Example 9 Formation of a Polyether Polyol/Oxypropylenation of a Triol Initiator Molecule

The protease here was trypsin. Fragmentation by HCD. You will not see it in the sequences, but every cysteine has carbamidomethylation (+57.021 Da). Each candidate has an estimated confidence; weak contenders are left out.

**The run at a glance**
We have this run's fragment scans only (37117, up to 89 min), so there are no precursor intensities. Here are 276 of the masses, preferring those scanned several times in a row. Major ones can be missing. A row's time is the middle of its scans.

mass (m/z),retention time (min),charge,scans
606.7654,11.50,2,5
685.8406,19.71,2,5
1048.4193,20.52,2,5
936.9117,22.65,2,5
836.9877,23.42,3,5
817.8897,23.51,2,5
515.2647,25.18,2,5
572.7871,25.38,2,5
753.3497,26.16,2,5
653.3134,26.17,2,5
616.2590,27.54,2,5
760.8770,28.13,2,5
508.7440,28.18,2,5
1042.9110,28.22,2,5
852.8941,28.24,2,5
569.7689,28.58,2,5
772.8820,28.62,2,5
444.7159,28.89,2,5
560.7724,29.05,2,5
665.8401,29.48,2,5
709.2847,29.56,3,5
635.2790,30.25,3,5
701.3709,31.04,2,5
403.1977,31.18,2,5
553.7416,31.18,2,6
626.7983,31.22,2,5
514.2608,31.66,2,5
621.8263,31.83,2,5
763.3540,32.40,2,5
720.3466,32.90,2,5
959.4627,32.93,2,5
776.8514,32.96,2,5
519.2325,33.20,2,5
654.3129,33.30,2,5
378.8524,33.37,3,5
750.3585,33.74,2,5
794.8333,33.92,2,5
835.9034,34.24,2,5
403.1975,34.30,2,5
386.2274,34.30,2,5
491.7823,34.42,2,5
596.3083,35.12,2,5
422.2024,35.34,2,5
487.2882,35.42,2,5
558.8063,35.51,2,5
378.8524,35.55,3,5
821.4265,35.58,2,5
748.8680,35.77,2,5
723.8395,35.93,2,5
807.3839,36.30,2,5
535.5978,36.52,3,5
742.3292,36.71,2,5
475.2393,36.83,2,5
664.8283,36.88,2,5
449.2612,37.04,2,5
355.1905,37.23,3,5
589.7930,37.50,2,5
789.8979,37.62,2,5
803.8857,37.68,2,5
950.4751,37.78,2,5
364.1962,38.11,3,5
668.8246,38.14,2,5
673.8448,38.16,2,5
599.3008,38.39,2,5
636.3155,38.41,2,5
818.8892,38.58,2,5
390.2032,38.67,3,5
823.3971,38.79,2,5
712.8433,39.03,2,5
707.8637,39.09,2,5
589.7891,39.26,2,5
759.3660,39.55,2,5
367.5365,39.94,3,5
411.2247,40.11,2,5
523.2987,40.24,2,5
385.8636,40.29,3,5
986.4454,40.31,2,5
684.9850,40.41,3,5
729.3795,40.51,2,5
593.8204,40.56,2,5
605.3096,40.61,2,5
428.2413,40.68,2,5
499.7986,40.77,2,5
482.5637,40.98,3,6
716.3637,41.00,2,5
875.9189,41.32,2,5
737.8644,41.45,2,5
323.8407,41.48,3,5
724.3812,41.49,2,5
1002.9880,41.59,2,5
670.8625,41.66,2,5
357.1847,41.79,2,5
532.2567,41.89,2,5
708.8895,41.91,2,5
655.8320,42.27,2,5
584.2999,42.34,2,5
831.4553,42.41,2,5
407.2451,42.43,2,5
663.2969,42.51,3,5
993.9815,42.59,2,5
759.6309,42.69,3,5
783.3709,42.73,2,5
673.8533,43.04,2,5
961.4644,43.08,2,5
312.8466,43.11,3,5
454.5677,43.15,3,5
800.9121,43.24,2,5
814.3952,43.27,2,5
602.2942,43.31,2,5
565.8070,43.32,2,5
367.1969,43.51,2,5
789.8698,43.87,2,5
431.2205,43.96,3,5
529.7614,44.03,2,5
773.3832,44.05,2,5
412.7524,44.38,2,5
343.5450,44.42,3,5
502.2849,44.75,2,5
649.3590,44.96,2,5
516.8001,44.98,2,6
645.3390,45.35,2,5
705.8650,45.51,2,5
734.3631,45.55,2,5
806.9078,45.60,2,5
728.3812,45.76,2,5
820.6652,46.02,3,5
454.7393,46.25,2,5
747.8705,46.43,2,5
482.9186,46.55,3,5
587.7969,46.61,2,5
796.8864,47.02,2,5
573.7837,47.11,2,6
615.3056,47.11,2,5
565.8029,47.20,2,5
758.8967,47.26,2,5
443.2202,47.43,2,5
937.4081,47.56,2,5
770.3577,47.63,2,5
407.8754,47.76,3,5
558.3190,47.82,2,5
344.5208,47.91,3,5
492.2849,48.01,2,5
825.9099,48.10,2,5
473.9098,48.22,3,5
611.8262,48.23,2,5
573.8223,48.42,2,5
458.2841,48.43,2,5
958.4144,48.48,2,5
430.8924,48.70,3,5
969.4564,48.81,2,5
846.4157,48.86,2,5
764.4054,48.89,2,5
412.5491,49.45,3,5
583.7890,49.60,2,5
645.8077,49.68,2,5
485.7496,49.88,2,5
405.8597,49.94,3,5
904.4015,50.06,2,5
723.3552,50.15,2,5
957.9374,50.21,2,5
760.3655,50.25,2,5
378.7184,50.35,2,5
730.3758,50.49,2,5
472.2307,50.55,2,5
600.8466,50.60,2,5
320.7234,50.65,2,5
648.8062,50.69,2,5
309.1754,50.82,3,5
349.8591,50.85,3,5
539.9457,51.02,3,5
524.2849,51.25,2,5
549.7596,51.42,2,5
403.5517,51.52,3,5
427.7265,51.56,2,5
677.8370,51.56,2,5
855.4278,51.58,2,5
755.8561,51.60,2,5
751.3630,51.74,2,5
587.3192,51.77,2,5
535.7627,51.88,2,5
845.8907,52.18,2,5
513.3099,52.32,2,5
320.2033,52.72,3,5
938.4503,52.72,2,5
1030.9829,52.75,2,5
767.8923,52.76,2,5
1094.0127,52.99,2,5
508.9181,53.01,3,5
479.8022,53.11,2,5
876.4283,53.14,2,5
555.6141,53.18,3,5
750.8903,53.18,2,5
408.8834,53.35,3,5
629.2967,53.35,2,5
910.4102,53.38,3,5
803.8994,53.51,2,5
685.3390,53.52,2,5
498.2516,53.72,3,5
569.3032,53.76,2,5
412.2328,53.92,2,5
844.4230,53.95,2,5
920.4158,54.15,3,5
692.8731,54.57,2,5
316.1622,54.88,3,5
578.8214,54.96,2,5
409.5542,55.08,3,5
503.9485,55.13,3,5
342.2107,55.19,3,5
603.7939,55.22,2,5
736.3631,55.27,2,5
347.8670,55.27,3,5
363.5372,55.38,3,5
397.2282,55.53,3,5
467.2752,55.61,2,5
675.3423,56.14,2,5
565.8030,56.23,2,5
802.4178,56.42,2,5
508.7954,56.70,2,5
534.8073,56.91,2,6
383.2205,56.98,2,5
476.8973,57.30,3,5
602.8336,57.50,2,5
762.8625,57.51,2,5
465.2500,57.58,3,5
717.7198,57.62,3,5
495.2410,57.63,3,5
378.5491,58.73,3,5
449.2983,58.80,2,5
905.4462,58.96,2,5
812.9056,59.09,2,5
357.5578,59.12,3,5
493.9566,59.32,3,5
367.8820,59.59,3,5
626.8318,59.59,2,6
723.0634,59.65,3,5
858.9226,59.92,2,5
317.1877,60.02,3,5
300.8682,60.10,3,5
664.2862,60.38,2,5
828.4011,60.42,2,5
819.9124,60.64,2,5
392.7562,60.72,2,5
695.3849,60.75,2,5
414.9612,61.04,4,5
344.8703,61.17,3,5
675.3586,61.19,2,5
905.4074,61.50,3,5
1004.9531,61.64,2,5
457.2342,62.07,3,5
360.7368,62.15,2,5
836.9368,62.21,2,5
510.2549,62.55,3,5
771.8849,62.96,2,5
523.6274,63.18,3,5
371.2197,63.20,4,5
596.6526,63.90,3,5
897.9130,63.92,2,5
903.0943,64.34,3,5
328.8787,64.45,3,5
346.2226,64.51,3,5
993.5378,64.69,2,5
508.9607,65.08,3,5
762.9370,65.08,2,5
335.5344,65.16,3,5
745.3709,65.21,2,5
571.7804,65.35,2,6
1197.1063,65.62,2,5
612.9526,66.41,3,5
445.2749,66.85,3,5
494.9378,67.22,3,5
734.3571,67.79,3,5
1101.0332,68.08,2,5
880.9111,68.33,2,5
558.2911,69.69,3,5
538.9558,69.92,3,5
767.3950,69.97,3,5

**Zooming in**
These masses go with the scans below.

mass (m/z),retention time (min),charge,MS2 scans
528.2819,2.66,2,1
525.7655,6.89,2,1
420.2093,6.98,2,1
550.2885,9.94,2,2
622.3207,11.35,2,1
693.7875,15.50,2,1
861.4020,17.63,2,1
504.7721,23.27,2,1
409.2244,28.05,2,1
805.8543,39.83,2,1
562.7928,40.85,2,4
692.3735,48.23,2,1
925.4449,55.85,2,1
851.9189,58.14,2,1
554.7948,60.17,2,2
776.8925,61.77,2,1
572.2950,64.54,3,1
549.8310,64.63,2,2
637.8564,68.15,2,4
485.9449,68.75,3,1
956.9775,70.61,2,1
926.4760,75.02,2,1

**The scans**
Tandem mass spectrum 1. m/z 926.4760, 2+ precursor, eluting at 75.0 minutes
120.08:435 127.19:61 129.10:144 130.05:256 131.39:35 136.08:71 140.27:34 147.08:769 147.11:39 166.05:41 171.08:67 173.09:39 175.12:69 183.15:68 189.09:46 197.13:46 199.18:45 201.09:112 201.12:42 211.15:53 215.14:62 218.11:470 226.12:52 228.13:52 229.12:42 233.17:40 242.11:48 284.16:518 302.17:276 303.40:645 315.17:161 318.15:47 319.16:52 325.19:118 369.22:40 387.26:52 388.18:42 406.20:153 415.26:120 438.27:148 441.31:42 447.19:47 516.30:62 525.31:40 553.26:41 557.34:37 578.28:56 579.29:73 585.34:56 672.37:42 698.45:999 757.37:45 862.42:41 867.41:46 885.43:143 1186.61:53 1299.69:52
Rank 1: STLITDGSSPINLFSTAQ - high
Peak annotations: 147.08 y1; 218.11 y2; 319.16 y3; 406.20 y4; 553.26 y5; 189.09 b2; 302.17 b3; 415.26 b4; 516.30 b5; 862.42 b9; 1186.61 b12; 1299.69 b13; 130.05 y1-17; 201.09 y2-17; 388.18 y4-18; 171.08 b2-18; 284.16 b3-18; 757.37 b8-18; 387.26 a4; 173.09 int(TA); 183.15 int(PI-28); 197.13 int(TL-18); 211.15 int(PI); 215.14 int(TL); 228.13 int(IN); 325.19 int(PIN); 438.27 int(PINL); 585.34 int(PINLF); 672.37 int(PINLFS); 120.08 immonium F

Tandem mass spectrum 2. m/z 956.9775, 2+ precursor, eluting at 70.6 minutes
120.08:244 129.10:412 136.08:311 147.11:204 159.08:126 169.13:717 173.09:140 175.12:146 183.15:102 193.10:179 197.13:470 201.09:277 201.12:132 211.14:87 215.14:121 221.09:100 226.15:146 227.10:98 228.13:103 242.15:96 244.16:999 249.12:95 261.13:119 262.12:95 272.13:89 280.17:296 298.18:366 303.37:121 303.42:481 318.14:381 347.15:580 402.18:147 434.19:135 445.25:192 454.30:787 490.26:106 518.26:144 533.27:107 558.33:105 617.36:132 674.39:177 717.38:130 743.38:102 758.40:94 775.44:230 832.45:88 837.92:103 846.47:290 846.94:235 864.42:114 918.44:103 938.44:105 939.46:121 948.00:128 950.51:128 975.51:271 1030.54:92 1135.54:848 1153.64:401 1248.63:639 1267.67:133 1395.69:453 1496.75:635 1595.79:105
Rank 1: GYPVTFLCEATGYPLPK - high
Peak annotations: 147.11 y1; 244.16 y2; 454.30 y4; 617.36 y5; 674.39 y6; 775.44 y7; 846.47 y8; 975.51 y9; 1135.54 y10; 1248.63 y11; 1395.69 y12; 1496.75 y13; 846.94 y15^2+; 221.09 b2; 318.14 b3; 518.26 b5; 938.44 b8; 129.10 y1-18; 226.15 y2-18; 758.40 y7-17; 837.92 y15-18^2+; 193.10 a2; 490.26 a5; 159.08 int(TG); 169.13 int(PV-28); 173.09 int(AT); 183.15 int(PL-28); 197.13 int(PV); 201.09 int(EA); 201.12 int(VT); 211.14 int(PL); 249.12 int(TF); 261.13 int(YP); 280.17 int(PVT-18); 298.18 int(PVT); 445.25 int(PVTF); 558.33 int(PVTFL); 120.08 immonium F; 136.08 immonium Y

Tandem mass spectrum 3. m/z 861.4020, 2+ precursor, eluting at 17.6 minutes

A 5 gallon nitrogen flushed autoclave is charged with 1900 g of a glycerin propylene oxide adduct oligomer having a number average molecular weight of 700 and 220 g of a 25% by weight solution of bis[bis(dichloroacetoxy)aluminum]phenylphosphonate in toluene and tetrahydrofuran, with agitation. The solvent is removed by batch vacuum stripping at 110° C. for 0.5 hours. Then 14100 g of propylene oxide is fed into the autoclave at a rate of approximately 1000 g/hour, at 110° C. and a pressure of less than 90 psig. The rate of propylene oxide addition is adjusted as needed to maintain the concentration of unreacted propylene oxide at or below 8%. The contents are reacted to constant pressure at 110° C. for approximately 5 hours. The autoclave is then evacuated to less than 10 mm Hg for 60 minutes. The vacuum is then relieved with nitrogen, the contents cooled to 105° C. and transferred to a standard filter mix tank for removal of the catalyst. The contents are treated with 500 g of Magnesol® and 120 g of water for 1 hour at 105° C. The treated contents are recycled through the filter element until the filtrate is haze free indicating full removal of the particulate Magnesol® with bound catalyst. These filtration procedures are well known in the art and can comprise use of systems as simple as Buchner funnels with medium weight filter paper designed to remove particles in the size range of greater than 50 to 100 microns. The filtrate was then heated to 105° C. and vacuum stripped at less than 10 mm Hg for 1 hour. After 1 hour the vacuum is relieved with nitrogen. The clear fluid polyetherol has a number average molecular weight of about 6000, a hydroxyl number of about 28 meq KOH/g, and an unsaturation of less than about 0.010 meq KOH/g.